Motorola g50 review: Can the budget smartphone impress for under £200?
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- Weight: 192g
- Dimensions: 16.49cm x 7.49cm x 0.89cm
- Display: 6.5in
- Battery: 5000mAh, over two days fo battery life
- Camera (rear): 48MP5
- Camera 2: 5MP macro vision
- Camera (front): 13MP
- Storage: 64GB/128GB built-in, up to 1TB microSD card expandable
- Memory: 4GB (RAM)
- Rating: 8/10
In terms of design, the moto G50 doesn’t look much different from other Android handsets launched by Motorola in recent times. On the front, there’s a large 6.5in display and a selfie camera. Unfortunately, while it’s great to see such a large display on a sub-£200 phone, it’s surrounded by pretty thick bezels for a modern smartphone. And the bottom bezel is even thicker.
On the right-hand side of the phone, you’ll find a Google Assistant button, a power button and volume controls. Meanwhile, the left-hand side has a single sim-card tray. At the bottom, you get a 3.5mm headphone jack, a USB-C port, a microphone and a speaker. The top of the phone houses a single microphone, while the back has a triple-camera system and a fingerprint scanner disguised as a Motorola logo.
When it comes to size, the moto G50 is a hefty handset. It measures 16.49cm x 7.49cm x 0.89cm and weighs 192g. However, despite not being the lightest smartphone available, the moto G50 provides a solid grip overall. But donning a plastic design, it’s clearly a cheap handset.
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Unfortunately, the moto G50’s glossy back does attract fingerprints, although you should be able to solve this issue by keeping the handset in a protective case. What’s nice to see is that the moto G50’s design is water-repellent, which Motorola claims provides a “barrier to help protect against moderate exposure to water such as accidental spills, splashes or light rain”. It’s available in aqua green or steel grey.
One of the highlight features of the moto G50 is its 6.5in IPS display, which is a perfect size for browsing the web, scrolling through social media, reading ebooks, streaming movies, playing games and more.
Although the moto G50 has a nicely sized screen, its 1600 x720 resolution is a little disappointing when you consider many smartphones have 1080p displays in this day and age. But you pay for what you get, and overall, it should be fine for most everyday tasks.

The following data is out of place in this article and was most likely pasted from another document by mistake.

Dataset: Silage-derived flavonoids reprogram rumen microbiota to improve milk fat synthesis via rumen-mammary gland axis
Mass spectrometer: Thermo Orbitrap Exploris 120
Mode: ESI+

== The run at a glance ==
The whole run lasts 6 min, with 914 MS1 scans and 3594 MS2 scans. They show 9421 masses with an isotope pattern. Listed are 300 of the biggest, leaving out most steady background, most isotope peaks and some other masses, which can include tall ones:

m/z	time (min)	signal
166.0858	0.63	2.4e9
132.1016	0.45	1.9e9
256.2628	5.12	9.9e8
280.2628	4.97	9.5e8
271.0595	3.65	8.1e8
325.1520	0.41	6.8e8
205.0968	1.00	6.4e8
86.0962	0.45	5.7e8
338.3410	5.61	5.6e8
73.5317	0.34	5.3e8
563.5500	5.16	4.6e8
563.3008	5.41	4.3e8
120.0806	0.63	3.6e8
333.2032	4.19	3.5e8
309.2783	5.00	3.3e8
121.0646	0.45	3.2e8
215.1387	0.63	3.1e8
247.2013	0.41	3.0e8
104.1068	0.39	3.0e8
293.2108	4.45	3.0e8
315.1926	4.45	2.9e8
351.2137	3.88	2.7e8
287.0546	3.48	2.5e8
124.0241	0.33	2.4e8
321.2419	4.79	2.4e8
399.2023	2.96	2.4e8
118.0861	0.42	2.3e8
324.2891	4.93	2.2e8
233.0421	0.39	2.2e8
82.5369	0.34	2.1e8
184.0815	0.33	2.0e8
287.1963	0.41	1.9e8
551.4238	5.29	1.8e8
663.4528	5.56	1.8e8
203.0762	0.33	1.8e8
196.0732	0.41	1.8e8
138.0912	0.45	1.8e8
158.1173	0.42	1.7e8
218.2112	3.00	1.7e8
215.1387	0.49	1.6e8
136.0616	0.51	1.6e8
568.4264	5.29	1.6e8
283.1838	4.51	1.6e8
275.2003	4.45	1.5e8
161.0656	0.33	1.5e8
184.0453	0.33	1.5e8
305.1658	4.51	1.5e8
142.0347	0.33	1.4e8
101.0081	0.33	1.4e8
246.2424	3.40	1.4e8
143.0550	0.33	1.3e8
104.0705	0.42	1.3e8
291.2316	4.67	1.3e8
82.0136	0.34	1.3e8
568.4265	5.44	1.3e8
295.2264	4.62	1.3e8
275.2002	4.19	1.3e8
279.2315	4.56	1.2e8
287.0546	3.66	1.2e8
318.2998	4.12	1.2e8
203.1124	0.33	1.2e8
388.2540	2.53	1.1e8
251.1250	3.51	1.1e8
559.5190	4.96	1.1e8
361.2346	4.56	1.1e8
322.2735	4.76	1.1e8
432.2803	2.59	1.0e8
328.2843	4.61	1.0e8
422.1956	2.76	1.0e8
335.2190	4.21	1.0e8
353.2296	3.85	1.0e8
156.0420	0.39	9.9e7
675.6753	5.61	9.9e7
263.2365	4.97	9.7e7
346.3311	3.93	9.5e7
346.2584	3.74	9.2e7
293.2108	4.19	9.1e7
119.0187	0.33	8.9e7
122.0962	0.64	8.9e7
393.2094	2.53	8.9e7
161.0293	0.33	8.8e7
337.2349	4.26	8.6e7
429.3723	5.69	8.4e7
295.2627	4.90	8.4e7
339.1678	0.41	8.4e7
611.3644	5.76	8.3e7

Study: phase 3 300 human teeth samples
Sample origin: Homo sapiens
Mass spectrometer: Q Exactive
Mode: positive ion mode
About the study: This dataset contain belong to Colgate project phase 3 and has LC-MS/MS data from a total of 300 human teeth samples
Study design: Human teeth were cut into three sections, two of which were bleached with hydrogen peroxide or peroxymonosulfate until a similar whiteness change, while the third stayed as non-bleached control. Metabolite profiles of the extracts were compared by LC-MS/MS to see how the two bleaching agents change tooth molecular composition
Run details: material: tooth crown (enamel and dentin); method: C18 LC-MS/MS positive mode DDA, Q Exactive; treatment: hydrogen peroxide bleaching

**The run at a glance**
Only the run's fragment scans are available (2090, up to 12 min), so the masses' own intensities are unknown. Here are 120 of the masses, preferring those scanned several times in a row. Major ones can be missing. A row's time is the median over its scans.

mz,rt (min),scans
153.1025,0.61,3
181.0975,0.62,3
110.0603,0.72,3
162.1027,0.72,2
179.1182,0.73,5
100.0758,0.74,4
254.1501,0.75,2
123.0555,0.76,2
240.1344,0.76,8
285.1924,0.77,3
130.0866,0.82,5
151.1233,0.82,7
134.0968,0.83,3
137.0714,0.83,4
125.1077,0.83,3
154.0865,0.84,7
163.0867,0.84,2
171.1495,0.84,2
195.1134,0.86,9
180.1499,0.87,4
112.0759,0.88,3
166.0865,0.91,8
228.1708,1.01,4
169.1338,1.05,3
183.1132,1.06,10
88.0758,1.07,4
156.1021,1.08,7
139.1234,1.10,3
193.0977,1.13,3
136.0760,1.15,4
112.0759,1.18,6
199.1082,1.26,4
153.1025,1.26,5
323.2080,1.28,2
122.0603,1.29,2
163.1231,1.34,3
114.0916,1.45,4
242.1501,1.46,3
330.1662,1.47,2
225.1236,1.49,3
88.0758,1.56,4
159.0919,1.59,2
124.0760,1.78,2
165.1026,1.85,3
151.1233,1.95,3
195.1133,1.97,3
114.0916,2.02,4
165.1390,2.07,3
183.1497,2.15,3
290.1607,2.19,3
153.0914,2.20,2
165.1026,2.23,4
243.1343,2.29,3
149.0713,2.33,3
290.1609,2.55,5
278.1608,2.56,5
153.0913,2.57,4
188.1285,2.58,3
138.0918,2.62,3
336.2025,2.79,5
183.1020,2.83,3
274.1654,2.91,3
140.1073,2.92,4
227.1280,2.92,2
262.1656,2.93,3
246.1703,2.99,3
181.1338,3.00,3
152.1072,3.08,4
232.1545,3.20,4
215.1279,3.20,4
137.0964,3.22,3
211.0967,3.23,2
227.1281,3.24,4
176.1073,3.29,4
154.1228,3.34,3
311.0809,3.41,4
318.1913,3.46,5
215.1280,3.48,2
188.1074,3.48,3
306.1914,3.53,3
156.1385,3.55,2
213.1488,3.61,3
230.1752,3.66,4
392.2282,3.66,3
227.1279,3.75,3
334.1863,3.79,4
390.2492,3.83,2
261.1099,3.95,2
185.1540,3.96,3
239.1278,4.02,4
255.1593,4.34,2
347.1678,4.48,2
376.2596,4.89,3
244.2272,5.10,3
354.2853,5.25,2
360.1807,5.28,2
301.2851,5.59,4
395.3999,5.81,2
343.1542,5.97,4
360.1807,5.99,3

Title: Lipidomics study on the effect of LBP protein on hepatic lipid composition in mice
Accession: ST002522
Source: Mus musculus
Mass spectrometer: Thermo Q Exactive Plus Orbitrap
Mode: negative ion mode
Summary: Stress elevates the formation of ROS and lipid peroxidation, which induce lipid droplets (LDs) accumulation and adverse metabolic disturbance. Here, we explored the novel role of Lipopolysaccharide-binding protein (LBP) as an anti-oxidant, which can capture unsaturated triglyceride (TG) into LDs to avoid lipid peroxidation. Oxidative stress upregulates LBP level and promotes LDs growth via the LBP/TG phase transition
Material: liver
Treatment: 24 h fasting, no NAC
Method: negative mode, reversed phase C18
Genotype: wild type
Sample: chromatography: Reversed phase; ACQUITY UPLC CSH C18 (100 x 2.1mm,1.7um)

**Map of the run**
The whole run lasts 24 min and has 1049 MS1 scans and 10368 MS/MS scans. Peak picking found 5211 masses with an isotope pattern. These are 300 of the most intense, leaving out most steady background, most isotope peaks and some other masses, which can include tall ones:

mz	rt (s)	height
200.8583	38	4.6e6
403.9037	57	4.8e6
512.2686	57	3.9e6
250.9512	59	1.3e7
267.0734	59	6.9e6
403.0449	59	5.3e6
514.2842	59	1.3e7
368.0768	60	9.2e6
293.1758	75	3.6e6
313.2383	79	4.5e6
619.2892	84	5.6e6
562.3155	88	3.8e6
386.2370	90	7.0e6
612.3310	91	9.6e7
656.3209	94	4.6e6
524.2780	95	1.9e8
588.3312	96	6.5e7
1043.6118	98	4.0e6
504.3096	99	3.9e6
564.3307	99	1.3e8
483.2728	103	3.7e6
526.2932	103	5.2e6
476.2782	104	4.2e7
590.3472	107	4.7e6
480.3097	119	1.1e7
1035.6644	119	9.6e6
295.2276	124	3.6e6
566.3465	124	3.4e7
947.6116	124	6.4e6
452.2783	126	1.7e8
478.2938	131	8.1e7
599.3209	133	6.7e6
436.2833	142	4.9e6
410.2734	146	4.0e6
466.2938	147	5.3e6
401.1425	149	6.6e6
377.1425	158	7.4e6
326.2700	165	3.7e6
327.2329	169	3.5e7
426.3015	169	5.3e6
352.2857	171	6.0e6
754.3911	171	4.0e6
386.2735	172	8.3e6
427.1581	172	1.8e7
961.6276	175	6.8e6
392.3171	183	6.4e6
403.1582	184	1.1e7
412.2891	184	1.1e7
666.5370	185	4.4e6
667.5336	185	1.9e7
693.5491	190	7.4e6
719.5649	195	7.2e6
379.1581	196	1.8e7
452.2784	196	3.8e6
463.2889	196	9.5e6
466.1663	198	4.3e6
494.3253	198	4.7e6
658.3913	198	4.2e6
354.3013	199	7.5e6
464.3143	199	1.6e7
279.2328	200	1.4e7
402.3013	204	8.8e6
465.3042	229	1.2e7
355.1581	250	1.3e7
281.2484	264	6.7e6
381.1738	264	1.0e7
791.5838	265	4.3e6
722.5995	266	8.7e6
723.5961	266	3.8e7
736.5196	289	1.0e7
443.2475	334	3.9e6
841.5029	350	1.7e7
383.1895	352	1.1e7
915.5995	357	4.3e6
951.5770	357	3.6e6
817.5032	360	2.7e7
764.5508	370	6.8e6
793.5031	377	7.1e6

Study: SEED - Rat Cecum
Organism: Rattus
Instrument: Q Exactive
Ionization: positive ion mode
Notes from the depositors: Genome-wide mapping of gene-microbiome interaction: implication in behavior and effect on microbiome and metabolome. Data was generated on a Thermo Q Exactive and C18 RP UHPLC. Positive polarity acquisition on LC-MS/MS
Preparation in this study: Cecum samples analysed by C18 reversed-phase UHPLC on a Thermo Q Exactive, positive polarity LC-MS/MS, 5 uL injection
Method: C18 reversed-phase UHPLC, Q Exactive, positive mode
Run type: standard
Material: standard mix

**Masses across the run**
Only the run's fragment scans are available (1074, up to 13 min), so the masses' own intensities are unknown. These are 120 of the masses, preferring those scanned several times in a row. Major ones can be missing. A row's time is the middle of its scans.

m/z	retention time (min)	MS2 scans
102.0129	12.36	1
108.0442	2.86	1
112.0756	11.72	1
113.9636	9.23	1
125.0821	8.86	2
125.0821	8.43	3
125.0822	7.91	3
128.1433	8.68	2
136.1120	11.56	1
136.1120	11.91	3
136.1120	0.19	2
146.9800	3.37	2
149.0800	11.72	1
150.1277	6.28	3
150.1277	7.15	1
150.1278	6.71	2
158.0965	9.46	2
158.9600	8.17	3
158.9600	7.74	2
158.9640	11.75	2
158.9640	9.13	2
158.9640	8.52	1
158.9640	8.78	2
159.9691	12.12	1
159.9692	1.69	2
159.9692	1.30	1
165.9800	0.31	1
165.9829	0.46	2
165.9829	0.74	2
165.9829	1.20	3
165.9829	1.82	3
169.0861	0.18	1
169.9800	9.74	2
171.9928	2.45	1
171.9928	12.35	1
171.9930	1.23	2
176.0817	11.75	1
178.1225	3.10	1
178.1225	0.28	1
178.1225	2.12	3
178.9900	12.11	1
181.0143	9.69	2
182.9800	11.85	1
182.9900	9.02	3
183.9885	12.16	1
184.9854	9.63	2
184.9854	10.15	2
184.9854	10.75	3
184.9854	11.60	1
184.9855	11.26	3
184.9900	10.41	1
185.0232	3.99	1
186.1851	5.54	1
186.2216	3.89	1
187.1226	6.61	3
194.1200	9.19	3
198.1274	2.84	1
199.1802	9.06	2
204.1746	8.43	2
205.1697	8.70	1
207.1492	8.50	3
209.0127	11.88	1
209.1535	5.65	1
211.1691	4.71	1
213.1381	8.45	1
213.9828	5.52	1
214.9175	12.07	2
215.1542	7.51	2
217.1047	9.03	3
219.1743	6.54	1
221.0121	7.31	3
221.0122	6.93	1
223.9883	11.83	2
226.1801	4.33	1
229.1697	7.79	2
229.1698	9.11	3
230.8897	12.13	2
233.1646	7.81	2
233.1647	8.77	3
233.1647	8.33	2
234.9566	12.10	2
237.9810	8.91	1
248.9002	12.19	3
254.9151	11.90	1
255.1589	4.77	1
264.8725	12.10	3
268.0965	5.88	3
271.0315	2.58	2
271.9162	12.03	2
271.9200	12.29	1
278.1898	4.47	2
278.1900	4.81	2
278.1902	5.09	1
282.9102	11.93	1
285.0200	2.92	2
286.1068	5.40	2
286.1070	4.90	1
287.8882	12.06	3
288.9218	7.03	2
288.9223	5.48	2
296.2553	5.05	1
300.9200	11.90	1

It would have been nice to see a punch-hole selfie camera, rather than a more distracting teardrop notch. However, this certainly isn’t the end of the world.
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On the bright side, the moto G50 sports a 90z refresh rate. This is a feature you’d normally expect to see on a more expensive smartphone, not a device that costs under £200, and it helps provide a smoother scrolling experience. The touchscreen is also very responsive to use.
Under the hood, the moto G50 boasts a Qualcomm snapdragon 480 processor. Announced in January 2021, the chip brings 5G connectivity to low-cost Android smartphones like the moto G50.
While the reality is that you might not have 5G in your area yet, it’s still a great feature to have on an affordable Android handset. For starters, Apple only announced its first 5G-capable smartphones late last year in the form of the iPhone 12 and 12 Pro. And they cost considerably more than the moto G50.
Paired with 4GB of RAM, the moto G50’s snapdragon 480 processor provides modest speeds that’ll suit the needs of most users. But if you plan on using this handset for compute-intensive activities like gaming or streaming, you might notice a laggier performance.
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When we ran a Geekbench 5 test on the moto G50 – which measures how well your device would perform during everyday use – it came back with a 501 single-core score and a 1568 multi-score score. These scores suggest that the moto G50 performs well for a budget Android smartphone. In comparison, the Samsung Galaxy A71 (£405.75, Amazon.co.uk) has a 500 single-core score and a 1608 multi-core score.